GOODYEAR, Ariz. -- Indians manager Terry Francona believes that left-hander Nick Hagadone can still be a big part of the bullpen. Hagadone will just have to wait a little longer for his next opportunity in the big leagues.
On Monday, Hagadone was part of a handful of roster reductions in Cleveland's camp, removing the lefty from the bullpen competition. Hagadone and fellow left-hander Scott Barnes were optioned to Triple-A Columbus, while non-roster pitchers Travis Banwart, Tyler Cloyd, J.C. Ramirez and Mike Zagurski were all re-assigned to Minor League camp.
Francona felt the 28-year-old Hagadone had an up-and-down showing this spring.
"Some, really good. Some inconsistencies," Francona said. "I think the biggest thing we're trying to get Nick to do is make adjustments quicker. I think the thing he showed this camp is, if he came in and he had a walk, then he'd go back out and have a good inning. Now, we're trying to get to, 'OK, if you throw ball one up, let's reel it in right now,' as opposed to after one hitter.
"The biggest thing -- and it's hard, because when you send a guy down, that's not the best day for them to listen, and we totally understand that -- but it's just trying to, when the phone rings, we told him, 'Whether it's seven in the morning or seven at night, be ready to come in and compete. And enjoy when that phone rings, being ready.' That's probably the biggest thing we could tell him. And we will continue to follow up with him, because we need him in the Major Leagues helping us win."
In six Cactus League appearances this spring, Hagadone had a 2.57 ERA with six strikeouts, three walks and a .160 opponents' batting average in seven innings. Last season, the lefty posted a 5.46 ERA in 31 1/3 innings (30 strikeouts against 21 walks) in the Majors with Cleveland. Hagadone had a 2.51 ERA in 27 outings at Triple-A in 2013.
Ramirez was re-assigned to the Minor League side, but the right-hander is expected to miss at least two months due to a fractured left thumb.
The Indians also informed infielder Ryan Rohlinger that he will be re-assigned, but the Tribe is keeping him with the big league club for now. Rohlinger can help provide depth at a handful of infield spots, while utility men Mike Aviles and Elliot Johnson garner some innings in the outfield, and while utility man Ryan Raburn is away from the Indians for the birth of his second child.
Cleveland currently has 46 players in camp with the Major League club.
Quote to note
"I love our team. I love coming to the ballpark and watching them play. They're easy to like, because they try hard. But we don't know what's going to happen health-wise. Nobody knows that. That's part of the fun of it, though. There really are no guarantees. But when you can show up with a group of guys that you really respect the way they go about it, it makes the challenging times a lot more fulfilling. We know now that we can do it, so now we've got to go and try to do it better."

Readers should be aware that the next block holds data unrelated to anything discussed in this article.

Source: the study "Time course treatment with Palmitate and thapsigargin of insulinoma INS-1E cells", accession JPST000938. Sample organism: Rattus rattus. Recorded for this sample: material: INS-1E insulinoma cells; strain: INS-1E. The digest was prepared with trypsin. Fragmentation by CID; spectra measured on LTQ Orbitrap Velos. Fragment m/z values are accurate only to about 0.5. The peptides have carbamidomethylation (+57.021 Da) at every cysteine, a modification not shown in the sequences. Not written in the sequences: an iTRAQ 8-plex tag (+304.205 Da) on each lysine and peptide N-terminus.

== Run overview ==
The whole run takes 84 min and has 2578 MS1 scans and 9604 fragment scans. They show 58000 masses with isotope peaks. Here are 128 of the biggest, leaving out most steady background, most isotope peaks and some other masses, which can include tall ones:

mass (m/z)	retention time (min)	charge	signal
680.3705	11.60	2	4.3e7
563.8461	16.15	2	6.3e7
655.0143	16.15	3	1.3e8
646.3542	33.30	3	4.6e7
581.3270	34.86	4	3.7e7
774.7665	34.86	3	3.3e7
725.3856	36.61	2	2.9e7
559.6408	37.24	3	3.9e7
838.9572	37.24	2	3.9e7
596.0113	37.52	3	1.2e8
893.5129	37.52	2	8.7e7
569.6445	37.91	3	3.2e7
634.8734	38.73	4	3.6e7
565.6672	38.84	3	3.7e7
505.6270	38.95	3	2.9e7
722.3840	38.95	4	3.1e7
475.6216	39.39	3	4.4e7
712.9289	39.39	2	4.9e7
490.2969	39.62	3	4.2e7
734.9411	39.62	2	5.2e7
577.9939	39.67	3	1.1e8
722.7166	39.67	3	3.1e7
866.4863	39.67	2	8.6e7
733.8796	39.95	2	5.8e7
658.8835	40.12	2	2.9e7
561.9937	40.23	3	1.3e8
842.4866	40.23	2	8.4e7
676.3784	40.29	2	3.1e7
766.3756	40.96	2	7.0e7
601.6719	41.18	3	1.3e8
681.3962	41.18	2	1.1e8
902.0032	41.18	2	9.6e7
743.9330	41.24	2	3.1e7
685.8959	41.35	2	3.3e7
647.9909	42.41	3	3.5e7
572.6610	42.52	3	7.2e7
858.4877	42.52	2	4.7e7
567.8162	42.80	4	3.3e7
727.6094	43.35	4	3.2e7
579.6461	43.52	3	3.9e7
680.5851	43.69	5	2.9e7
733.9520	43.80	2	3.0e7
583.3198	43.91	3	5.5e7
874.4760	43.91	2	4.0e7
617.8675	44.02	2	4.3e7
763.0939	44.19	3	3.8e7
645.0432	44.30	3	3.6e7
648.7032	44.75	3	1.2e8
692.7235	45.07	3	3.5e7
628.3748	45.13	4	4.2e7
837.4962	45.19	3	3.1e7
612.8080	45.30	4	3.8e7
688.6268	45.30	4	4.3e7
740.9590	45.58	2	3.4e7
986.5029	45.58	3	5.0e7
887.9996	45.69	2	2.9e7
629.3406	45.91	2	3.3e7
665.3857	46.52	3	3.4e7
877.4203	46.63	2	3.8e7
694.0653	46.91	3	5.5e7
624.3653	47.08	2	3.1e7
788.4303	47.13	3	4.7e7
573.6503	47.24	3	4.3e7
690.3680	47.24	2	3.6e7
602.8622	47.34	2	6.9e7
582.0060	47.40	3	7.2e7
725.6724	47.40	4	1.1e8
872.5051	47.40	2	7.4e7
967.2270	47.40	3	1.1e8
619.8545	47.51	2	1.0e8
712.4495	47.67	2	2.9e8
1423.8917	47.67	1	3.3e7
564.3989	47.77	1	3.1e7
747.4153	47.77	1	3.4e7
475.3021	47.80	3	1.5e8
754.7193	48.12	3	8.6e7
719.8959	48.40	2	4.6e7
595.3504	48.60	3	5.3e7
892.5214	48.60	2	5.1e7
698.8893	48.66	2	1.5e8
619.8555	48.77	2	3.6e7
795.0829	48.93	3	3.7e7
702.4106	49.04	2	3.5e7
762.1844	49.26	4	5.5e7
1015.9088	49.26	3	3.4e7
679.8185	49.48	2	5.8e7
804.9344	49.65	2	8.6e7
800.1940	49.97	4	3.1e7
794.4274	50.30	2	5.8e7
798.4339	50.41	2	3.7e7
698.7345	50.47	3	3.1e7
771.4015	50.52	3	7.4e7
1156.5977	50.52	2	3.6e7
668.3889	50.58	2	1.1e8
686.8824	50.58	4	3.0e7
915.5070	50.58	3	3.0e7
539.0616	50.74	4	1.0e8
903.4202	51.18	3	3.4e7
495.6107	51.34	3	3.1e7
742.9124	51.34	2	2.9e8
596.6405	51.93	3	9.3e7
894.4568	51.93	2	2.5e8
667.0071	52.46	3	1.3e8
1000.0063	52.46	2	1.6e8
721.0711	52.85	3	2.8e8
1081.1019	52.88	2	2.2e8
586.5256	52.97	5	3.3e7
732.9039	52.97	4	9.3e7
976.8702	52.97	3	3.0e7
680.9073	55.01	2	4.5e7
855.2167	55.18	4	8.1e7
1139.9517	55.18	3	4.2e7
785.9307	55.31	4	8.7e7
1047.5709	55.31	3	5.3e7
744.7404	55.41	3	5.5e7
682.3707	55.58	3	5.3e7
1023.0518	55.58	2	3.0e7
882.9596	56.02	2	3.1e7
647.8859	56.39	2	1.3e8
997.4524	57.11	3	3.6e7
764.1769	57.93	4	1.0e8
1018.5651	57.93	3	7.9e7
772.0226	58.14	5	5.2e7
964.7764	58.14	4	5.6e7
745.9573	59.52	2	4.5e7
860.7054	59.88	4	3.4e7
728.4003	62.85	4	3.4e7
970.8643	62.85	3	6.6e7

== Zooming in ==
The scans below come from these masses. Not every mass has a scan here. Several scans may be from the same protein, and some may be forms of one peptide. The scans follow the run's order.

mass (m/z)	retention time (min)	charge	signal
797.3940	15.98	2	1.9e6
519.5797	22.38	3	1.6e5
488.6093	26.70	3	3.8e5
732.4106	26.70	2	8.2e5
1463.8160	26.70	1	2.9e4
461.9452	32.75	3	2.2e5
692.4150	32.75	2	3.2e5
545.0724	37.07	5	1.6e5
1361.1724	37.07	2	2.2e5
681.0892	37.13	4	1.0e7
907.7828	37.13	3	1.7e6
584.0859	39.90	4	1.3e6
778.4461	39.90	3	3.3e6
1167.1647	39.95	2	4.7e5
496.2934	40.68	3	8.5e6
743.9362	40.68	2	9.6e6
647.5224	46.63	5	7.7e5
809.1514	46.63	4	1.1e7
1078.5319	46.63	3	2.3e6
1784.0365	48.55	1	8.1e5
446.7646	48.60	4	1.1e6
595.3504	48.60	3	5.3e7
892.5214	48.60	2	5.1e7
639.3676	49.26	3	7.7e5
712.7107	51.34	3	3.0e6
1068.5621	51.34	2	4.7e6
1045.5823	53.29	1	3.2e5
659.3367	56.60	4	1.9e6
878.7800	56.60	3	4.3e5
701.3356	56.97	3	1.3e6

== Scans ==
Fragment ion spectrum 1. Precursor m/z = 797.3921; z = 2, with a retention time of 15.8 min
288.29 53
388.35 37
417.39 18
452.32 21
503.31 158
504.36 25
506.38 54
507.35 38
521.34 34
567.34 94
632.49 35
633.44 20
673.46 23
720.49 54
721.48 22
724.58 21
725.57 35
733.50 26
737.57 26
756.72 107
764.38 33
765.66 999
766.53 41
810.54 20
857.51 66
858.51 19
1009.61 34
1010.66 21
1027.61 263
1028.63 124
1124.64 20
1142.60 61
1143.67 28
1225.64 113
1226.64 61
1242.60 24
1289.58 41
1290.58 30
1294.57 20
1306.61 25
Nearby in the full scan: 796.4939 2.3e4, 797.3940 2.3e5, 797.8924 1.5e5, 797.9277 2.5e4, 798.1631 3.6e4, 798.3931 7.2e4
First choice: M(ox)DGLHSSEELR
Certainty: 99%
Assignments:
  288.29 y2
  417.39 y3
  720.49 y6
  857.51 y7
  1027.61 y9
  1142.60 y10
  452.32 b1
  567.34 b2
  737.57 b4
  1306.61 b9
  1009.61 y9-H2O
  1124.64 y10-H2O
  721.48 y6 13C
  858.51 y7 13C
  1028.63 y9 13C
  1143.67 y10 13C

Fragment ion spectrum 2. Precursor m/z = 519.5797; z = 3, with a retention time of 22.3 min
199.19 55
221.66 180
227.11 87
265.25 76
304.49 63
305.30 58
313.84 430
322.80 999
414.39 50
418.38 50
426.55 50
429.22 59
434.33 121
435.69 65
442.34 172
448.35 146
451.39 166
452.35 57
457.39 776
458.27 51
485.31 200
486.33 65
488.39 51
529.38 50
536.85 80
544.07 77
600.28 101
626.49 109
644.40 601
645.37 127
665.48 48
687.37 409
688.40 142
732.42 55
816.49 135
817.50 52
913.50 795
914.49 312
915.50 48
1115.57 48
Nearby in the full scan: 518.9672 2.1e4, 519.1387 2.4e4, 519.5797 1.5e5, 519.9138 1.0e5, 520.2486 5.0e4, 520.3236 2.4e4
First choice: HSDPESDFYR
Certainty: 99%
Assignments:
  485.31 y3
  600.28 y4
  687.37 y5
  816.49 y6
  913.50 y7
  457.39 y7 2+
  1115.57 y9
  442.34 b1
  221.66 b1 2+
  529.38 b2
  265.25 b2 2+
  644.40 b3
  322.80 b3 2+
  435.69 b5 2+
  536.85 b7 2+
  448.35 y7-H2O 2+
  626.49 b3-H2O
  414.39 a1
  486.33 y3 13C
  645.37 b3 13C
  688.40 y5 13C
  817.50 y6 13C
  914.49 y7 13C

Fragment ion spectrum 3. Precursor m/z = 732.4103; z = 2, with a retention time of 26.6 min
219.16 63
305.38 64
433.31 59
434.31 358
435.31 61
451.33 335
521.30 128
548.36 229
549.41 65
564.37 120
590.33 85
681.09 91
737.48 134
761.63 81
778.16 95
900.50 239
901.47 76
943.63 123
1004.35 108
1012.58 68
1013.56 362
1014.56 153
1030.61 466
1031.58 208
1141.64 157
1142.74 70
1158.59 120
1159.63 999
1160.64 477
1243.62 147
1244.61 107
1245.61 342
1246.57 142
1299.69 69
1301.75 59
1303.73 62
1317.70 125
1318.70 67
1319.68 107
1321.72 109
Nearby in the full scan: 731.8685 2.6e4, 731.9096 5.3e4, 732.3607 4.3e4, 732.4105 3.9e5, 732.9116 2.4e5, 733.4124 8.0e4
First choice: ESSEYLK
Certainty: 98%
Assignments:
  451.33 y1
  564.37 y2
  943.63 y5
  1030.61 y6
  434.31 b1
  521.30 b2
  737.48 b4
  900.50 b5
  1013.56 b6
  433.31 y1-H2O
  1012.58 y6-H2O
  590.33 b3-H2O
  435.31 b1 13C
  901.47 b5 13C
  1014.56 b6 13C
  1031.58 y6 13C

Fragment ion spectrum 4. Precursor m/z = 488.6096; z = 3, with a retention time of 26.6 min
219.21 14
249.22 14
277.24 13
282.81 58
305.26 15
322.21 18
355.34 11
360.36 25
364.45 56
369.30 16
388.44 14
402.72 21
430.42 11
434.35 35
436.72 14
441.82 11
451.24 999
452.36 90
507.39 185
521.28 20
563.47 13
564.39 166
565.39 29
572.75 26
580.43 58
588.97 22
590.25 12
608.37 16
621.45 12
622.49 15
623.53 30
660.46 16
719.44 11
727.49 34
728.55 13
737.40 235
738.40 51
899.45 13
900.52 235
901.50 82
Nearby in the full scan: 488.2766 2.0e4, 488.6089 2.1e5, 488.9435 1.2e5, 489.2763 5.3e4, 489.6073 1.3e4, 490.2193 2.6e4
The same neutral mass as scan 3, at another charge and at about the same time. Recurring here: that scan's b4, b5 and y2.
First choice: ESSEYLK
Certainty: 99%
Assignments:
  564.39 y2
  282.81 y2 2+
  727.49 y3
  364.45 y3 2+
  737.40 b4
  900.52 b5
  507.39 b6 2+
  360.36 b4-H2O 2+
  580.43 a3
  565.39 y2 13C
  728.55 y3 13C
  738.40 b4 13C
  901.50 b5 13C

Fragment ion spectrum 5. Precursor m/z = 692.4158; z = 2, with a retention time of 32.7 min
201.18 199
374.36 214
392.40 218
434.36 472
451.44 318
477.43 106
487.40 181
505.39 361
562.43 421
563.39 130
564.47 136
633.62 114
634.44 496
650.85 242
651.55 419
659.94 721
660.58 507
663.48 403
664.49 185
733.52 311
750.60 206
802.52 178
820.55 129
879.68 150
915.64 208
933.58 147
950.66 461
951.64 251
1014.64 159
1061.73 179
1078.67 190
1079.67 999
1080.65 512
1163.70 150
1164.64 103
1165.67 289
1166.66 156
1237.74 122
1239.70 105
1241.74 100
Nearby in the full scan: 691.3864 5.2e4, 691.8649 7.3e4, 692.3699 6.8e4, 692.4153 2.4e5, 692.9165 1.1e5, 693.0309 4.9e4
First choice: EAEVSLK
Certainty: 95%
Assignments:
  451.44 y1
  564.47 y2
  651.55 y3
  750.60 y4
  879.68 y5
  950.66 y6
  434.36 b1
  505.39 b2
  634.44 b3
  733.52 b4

--Manager Terry Francona, on the season ahead
• Non-roster outfielder Nyjer Morgan was out of the lineup on Monday, marking the fifth straight day he has been sidelined with a mild left calf strain. Indians manager Terry Francona indicated that Morgan (a bench candidate) might be cleared to play as early as Tuesday.
"They're just looking out for my best interest," Morgan said on Monday morning. "Right now, I'd be my own worst enemy if I went out there."
• Francona noted on Monday that infielder Justin Sellers will likely miss a few games due to a "slight hip flexor strain." Sellers, who was acquired in a trade with the Dodgers on March 2, has impressed his new manager to this point in camp.
"Defensively, he's really something -- kind of as advertised," Francona said. "He likes to play. He's a fun kid. I think it took him about two days to kind of settle in. He's pretty quiet. Once he got a little comfortable, he's a good kid. Hopefully, this [injury] won't linger."
• Non-roster first baseman Bryan LaHair, who is returning from September surgery on his left wrist, hit for the first time in a Cactus League game on Sunday, going 0-for-3 against the Giants. Francona said the reports about LaHair's at-bats were positive.
"They said he swung the bat pretty well," Francona said. "It was a pretty good report. Again, your first three at-bats, whether he hits a ball 500 feet or he trickles one to second, you just want to see him get healthy and get some repetition."
• With starters Carlos Carrasco (five innings) and Danny Salazar (four innings) scheduled to pitch consecutively in Wednesday's Cactus League game against the A's, Tribe relievers Bryan Shaw, Cody Allen, David Aardsma, Colt Hynes and Frank Herrmann are slated to work an inning apiece in a Minor League game that day.